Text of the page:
ST. GEORGE – Sen. Orrin Hatch joined fellow GOP senators in introducing a new bill Monday that aims at helping young undocumented immigrants, also known as Dreamers, ultimately become legal citizens.
The Utah senator joined Sens. Thom Tillis of North Carolina and James Lankford of Oklahoma for a press conference Monday as they introduced the “Solution for Undocumented Children through Careers, Employment, Education, and Defending Our Nation (SUCCEED) Act.”
The new legislation is seen as a way to help the young immigrants caught in a wake of uncertainty following President Donald Trump’s rescinding the protections provided under the Deferred Action for Childhood Arrivals program, also known as DACA. The program is set to be phased out over the next six months.
The Obama-era program provided young immigrants – namely those living in the U.S. illegally who were brought here as children – the ability to work legally within the United States without fear of deportation via two-year, renewable permits. New applications have since been halted.
It is estimated that rescinding the program impacts nearly 800,000 people in the United States.
“These are young people who are stuck in limbo,” Hatch said during the press conference. “It’s not fair to them. Many of them have proven themselves as decent, honorable people who would make great citizens in this country.”
According to a news release from Hatch’s office, the SUCCEED Act is designed to provide a track for these undocumented persons to qualify for conditional permanent resident, or CPR, status. Members of the Dreamer population will be able to maintain their CPR status as adults through one or a combination of the following pathways: being gainfully employed, pursing postsecondary or vocational education or serving in the U.S. military.
Hatch called the bill “a permanent solution that recognizes the positive contribution these Dreamers make in our communities.”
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The path to citizenship outlined by the SUCCEED Act takes up to 15 years, according to Hatch’s office.
After the first five years of having CPR status, it can be renewed for another five years provided the applicant has obtained gainful employment, engaged educational pursuits or served in the military, as well as “demonstrated good moral character.”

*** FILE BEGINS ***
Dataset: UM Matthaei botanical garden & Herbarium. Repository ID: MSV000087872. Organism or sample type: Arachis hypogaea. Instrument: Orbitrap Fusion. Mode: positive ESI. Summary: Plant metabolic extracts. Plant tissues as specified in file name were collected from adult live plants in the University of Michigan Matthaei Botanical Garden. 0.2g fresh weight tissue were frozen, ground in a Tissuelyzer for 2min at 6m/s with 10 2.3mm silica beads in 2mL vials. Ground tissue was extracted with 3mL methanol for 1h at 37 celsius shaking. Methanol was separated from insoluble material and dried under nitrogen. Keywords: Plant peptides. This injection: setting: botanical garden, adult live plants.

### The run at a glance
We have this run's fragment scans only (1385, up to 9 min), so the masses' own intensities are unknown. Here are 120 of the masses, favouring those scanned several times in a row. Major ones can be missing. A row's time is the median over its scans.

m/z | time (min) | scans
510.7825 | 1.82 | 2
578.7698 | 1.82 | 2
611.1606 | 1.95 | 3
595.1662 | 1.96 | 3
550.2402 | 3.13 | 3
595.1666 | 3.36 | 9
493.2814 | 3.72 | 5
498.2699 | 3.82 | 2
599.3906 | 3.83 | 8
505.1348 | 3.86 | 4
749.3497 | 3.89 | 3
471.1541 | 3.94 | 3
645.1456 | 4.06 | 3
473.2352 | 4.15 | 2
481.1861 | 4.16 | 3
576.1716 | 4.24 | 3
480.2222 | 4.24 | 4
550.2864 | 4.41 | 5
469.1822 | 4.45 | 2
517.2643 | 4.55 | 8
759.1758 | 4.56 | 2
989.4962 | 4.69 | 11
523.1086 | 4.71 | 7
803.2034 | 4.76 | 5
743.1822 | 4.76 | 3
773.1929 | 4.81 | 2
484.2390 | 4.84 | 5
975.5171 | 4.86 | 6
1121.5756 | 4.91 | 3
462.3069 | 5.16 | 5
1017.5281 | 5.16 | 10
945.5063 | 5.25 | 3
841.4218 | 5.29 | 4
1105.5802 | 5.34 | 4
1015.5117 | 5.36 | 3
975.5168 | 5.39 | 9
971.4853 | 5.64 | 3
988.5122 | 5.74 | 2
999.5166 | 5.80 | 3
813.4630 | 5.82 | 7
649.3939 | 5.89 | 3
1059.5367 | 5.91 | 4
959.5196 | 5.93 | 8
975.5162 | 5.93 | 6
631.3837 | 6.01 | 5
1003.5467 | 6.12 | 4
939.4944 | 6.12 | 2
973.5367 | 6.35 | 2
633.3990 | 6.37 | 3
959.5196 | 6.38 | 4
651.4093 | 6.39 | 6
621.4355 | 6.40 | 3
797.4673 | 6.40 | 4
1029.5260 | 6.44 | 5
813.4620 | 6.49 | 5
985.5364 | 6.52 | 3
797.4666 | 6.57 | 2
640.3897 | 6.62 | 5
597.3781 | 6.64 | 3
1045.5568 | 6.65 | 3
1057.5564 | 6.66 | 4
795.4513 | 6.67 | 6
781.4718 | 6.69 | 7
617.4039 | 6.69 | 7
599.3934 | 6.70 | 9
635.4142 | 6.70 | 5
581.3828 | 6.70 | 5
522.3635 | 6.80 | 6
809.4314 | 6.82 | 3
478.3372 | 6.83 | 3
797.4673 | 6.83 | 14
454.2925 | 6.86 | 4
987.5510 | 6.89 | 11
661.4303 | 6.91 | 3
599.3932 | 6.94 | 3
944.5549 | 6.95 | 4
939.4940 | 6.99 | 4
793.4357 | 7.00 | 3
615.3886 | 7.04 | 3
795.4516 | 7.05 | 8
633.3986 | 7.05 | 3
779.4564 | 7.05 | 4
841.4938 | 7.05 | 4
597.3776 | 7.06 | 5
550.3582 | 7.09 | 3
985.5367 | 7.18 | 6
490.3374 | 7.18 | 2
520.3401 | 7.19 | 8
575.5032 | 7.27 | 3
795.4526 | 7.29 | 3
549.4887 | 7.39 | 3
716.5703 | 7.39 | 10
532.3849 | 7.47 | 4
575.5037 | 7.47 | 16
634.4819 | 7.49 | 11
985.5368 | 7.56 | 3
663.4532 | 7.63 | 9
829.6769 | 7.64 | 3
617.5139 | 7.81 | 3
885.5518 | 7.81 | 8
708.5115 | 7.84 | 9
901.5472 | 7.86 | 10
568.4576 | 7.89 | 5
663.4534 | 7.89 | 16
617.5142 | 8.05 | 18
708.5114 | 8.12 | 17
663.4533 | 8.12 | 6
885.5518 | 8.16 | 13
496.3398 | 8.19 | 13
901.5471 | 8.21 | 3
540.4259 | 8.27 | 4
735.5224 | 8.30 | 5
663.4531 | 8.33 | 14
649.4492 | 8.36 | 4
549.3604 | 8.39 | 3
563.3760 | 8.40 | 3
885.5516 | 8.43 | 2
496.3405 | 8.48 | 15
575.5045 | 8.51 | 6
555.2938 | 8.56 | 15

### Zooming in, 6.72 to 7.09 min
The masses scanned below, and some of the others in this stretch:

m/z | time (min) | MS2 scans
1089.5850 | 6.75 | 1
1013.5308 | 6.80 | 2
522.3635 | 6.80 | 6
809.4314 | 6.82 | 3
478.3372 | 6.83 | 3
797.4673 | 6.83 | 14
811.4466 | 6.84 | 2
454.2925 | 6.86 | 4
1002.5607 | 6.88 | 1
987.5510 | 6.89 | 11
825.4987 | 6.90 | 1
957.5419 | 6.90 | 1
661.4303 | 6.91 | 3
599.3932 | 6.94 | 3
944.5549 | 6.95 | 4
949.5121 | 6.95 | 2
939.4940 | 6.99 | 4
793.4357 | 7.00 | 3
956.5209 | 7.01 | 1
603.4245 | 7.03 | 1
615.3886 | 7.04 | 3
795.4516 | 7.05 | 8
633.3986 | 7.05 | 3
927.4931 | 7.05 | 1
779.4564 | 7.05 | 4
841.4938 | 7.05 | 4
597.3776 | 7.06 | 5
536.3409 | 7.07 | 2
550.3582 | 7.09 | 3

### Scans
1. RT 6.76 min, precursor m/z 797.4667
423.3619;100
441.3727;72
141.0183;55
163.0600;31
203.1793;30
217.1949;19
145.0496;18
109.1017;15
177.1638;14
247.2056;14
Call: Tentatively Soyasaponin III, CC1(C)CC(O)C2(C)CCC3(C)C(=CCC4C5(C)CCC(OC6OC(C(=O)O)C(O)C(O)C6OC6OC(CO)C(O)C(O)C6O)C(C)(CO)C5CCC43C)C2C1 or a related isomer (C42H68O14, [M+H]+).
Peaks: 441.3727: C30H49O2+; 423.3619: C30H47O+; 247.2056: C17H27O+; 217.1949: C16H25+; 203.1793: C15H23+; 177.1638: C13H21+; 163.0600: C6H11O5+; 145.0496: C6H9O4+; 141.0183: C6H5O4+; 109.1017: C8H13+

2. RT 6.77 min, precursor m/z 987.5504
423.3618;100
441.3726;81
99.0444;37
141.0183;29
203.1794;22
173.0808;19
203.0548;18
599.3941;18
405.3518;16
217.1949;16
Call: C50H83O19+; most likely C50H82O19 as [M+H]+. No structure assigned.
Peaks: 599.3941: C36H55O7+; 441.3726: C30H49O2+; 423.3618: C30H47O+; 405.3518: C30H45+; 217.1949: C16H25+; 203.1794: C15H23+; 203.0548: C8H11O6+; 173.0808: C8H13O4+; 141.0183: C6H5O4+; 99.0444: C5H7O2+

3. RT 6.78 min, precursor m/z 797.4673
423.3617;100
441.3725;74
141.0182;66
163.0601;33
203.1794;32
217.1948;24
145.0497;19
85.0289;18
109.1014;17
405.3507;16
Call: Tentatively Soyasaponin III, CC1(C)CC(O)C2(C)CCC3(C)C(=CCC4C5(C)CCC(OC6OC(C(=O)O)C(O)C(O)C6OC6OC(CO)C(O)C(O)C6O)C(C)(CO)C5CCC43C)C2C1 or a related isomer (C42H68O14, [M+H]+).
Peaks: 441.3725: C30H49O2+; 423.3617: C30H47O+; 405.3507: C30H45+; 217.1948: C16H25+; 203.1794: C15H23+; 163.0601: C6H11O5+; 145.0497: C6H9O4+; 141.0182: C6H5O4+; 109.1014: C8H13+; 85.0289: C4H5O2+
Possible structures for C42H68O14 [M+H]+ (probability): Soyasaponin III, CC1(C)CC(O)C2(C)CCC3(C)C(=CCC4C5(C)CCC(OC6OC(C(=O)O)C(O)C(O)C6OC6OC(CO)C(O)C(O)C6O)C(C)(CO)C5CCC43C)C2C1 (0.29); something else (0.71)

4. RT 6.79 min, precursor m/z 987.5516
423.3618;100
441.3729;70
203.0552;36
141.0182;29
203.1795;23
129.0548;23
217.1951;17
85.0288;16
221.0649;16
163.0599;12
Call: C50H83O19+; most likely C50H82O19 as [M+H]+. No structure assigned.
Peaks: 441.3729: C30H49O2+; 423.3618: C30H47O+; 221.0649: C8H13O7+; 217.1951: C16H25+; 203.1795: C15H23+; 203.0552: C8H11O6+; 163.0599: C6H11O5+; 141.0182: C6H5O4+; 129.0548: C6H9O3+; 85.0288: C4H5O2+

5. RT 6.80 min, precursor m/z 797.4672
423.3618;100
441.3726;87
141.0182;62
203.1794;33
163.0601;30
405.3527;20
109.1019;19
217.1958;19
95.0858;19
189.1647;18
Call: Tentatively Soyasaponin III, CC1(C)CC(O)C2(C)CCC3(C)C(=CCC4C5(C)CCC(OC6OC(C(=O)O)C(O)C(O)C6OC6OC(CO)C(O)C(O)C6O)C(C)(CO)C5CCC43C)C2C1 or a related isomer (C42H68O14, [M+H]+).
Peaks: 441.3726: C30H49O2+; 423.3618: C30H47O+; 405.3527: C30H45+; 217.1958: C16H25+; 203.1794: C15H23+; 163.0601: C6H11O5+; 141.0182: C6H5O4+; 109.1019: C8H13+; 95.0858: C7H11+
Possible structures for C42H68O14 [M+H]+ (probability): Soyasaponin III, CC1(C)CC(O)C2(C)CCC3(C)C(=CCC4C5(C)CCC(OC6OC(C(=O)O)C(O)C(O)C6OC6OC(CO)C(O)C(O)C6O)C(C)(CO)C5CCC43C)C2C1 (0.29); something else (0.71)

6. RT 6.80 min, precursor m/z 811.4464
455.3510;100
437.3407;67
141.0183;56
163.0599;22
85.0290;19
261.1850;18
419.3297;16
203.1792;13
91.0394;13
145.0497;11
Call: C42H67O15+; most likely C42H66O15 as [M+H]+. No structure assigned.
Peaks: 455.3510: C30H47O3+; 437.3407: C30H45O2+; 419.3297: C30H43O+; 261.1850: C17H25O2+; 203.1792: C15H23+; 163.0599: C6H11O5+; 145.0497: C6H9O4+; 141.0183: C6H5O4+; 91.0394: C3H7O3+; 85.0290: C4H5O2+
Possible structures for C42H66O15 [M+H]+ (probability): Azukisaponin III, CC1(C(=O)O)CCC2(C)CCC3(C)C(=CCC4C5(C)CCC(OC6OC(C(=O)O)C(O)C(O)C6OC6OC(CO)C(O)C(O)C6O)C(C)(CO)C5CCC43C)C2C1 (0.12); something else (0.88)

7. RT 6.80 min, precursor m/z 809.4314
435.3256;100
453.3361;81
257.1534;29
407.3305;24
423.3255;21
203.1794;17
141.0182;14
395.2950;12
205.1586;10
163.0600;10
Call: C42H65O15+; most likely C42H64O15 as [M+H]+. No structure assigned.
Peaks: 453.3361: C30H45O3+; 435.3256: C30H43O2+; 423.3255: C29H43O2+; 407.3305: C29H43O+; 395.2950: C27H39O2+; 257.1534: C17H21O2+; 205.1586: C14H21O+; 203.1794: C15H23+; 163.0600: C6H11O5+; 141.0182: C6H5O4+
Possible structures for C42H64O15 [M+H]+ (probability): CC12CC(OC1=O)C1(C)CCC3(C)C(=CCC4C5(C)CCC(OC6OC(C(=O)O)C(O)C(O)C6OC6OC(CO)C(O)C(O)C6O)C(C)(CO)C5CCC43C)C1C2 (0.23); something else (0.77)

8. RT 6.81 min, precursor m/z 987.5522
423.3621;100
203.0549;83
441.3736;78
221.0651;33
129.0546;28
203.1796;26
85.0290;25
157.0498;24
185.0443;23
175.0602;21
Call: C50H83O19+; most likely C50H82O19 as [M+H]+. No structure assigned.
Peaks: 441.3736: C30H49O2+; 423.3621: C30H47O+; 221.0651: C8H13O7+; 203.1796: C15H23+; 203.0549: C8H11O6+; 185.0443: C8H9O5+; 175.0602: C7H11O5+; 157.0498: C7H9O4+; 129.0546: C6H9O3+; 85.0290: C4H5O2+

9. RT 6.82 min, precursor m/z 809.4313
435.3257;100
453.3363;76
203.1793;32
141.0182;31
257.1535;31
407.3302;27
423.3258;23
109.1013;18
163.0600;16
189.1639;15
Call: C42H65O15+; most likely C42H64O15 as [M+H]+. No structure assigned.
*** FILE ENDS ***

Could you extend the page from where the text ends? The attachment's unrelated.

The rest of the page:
Additional requirements for conditional permanent status include arriving in the U.S. before the age of 16 and before June 15, 2012, the enactment date of DACA; obtaining a diploma or equivalent if 18 or older; passing a criminal background check, registering for military service, among other stipulations.
After 10 years on CPR status, individuals would be eligible to apply for Lawful Permanent Status, or LPR, or a “green card” after paying off any tax liabilities. At this point, green card holders will wait a minimum of five years before they are able to apply for citizenship.
CPR status can be lost if an individual hasn’t fulfilled the requirement to be employed, in school or in military service, or if an individual commits a felony or serious misdemeanor.
Additionally, the SUCCEED Act prevents the parents of undocumented children from receiving benefits or preferential treatment and prevents undocumented children from petitioning for their parents.
The bill also deters future illegal immigration by requiring future non-immigrant visa recipients to sign a waiver forfeiting any future immigration benefits if they violate the terms of their visa.
“The SUCCEED Act is a fair and compassionate solution that requires individuals to demonstrate they are productive and law-abiding members of their communities to earn legal status,” Tillis said. “This is a merit-based solution that should unite members of both parties, and I look forward to working with my colleagues on the path forward.”
During the press conference, Lankford said Trump is supportive of the concept behind the bill.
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